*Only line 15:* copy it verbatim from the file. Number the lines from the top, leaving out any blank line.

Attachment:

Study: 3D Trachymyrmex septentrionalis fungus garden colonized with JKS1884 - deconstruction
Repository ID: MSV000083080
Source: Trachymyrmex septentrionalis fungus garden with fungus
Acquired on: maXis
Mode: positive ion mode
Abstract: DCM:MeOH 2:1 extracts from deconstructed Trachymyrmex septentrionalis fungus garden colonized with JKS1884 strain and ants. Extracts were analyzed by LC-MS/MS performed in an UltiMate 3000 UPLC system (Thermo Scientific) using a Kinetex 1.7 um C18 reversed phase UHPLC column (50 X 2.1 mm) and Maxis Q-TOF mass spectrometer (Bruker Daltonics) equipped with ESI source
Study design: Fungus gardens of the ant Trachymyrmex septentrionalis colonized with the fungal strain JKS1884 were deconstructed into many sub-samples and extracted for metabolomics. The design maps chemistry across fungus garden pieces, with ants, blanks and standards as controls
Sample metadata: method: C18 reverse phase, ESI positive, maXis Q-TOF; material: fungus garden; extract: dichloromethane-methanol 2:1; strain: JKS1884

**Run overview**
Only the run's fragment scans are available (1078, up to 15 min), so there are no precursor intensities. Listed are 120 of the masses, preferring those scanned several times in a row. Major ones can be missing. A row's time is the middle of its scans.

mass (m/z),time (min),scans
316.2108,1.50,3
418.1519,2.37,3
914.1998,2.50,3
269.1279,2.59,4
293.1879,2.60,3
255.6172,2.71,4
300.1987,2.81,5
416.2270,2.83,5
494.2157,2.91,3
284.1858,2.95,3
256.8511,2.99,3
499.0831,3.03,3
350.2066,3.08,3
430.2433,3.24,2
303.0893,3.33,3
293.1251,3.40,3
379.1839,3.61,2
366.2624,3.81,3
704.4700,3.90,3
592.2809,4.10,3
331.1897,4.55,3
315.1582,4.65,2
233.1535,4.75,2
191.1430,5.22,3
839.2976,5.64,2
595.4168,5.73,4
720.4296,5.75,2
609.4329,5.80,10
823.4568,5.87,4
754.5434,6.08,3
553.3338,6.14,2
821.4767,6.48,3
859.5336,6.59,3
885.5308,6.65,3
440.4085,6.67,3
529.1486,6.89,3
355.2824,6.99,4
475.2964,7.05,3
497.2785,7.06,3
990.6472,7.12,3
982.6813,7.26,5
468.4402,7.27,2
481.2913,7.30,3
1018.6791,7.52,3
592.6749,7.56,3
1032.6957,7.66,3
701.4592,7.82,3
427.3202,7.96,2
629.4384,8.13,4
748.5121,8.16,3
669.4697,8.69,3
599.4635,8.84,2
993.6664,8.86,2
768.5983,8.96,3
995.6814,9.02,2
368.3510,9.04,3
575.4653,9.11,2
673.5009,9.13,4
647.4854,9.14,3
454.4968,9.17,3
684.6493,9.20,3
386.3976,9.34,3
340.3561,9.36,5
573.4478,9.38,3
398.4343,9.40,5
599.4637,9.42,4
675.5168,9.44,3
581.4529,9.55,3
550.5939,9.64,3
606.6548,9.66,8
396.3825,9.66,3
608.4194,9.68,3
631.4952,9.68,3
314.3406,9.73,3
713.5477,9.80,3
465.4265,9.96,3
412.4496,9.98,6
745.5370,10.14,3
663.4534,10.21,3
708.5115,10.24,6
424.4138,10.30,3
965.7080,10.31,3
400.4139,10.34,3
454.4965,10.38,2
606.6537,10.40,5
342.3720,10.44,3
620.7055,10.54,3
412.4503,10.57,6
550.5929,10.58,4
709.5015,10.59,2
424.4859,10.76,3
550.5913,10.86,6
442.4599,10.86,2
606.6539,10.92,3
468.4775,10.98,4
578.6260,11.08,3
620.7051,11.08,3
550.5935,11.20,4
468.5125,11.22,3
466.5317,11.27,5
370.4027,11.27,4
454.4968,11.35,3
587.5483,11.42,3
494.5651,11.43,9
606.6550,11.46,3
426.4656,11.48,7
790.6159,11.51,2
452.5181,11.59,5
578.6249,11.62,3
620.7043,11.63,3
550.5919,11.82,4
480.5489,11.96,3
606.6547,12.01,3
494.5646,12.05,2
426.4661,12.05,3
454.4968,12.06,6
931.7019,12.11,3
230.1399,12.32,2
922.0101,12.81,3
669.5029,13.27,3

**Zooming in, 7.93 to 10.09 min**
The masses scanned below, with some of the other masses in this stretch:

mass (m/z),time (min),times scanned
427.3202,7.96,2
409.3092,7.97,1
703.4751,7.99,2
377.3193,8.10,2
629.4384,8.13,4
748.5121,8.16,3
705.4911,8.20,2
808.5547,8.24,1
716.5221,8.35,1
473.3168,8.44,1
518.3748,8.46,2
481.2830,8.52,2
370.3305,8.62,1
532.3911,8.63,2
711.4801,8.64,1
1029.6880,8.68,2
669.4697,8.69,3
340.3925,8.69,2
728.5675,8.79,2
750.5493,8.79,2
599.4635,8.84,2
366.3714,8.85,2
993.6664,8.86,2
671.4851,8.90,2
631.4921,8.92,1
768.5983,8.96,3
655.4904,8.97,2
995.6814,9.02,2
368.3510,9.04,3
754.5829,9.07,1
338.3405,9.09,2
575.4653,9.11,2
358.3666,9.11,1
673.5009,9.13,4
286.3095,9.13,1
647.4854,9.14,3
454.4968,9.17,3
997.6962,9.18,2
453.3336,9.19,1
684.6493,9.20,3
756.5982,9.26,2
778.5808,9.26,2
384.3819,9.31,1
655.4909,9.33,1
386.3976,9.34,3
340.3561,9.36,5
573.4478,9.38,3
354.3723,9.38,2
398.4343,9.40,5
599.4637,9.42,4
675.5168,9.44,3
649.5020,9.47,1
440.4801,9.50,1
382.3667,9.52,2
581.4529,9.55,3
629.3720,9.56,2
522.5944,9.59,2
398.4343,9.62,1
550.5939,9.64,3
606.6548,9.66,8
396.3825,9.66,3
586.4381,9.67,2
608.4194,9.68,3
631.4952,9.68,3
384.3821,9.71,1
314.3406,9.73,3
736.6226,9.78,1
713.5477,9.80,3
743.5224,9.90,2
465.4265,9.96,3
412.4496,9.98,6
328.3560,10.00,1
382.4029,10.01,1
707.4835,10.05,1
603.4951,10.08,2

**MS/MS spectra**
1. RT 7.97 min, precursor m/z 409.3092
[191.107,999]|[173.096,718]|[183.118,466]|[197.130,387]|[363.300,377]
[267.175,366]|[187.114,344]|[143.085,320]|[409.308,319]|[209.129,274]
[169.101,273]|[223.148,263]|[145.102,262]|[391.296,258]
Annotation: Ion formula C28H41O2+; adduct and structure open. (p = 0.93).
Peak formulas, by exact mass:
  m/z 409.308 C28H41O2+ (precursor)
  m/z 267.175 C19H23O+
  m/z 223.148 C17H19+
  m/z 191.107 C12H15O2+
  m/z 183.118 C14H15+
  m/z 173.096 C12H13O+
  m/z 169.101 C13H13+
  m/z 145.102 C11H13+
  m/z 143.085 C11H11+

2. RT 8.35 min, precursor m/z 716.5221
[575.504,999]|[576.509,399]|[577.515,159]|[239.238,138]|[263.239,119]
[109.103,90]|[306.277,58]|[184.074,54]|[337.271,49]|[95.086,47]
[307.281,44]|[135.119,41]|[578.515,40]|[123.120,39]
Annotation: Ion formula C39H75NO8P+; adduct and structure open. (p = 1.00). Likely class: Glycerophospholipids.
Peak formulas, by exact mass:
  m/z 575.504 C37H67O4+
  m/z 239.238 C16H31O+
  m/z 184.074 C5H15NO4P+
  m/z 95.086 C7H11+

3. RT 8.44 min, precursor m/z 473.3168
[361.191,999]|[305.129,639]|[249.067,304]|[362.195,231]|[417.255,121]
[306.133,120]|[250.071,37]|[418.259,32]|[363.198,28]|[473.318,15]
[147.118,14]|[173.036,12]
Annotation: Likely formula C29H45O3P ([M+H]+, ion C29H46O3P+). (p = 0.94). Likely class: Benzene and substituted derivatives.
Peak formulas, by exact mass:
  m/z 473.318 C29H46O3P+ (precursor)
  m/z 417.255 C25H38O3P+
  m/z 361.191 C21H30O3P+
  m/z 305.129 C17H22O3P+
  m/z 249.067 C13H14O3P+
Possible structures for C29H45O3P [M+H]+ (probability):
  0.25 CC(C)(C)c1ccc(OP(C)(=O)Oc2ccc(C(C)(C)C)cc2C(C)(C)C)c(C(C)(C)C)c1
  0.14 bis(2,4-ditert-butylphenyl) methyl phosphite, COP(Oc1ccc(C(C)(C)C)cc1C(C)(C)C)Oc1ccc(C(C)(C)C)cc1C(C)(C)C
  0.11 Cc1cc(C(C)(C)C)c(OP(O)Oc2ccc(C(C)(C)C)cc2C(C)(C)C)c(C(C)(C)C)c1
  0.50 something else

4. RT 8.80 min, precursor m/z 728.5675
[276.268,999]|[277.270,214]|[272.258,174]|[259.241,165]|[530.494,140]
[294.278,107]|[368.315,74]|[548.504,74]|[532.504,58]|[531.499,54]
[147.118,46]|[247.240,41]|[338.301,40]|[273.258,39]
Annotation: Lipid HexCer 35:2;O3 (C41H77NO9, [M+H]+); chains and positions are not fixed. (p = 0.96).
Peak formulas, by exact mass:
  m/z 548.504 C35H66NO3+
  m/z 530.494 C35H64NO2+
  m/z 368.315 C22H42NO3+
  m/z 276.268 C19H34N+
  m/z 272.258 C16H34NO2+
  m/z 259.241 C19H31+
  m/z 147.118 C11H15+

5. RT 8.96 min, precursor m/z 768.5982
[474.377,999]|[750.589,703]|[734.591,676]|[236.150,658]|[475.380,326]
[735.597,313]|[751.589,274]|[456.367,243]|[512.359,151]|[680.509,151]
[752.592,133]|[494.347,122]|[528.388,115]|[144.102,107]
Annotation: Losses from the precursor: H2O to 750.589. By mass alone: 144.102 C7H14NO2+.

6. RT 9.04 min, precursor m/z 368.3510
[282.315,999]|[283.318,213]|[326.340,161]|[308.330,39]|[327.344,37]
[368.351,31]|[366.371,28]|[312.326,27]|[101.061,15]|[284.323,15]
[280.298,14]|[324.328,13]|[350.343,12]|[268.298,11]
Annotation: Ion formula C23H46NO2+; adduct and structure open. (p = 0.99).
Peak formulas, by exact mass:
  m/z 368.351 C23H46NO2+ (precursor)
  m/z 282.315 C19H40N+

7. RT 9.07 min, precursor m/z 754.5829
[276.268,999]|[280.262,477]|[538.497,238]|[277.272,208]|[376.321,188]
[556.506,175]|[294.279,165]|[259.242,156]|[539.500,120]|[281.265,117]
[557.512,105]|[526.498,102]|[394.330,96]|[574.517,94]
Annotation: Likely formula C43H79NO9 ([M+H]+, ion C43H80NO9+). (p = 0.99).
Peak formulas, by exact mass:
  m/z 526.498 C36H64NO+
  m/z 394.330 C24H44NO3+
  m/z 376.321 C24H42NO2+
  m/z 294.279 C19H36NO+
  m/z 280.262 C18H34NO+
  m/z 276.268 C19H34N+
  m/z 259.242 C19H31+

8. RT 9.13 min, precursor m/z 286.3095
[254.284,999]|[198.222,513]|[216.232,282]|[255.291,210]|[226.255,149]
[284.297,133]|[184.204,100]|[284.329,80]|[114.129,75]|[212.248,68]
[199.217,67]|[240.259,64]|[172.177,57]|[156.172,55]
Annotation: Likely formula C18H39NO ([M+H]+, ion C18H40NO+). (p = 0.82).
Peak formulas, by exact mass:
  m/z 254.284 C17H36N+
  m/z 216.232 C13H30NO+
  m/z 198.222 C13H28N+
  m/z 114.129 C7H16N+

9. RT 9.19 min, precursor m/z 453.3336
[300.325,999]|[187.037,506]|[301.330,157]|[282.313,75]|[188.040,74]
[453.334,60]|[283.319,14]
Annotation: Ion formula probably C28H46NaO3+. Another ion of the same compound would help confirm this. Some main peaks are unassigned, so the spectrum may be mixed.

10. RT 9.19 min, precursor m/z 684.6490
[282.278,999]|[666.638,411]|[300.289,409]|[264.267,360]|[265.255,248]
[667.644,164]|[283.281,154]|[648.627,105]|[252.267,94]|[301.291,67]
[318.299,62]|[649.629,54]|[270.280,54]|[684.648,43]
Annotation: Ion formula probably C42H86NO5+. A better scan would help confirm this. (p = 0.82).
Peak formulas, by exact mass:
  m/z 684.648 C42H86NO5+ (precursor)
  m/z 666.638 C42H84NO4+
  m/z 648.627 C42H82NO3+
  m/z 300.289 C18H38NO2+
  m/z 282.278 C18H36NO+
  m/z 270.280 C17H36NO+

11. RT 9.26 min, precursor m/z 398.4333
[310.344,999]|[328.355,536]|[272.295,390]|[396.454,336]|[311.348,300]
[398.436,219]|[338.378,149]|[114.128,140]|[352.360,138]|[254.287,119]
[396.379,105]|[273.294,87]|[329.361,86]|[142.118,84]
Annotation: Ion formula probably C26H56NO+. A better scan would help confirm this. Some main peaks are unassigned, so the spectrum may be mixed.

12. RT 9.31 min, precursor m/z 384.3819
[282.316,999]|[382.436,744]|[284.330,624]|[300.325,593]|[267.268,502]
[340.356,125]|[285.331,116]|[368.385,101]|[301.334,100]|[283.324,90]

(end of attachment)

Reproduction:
269.1279,2.59,4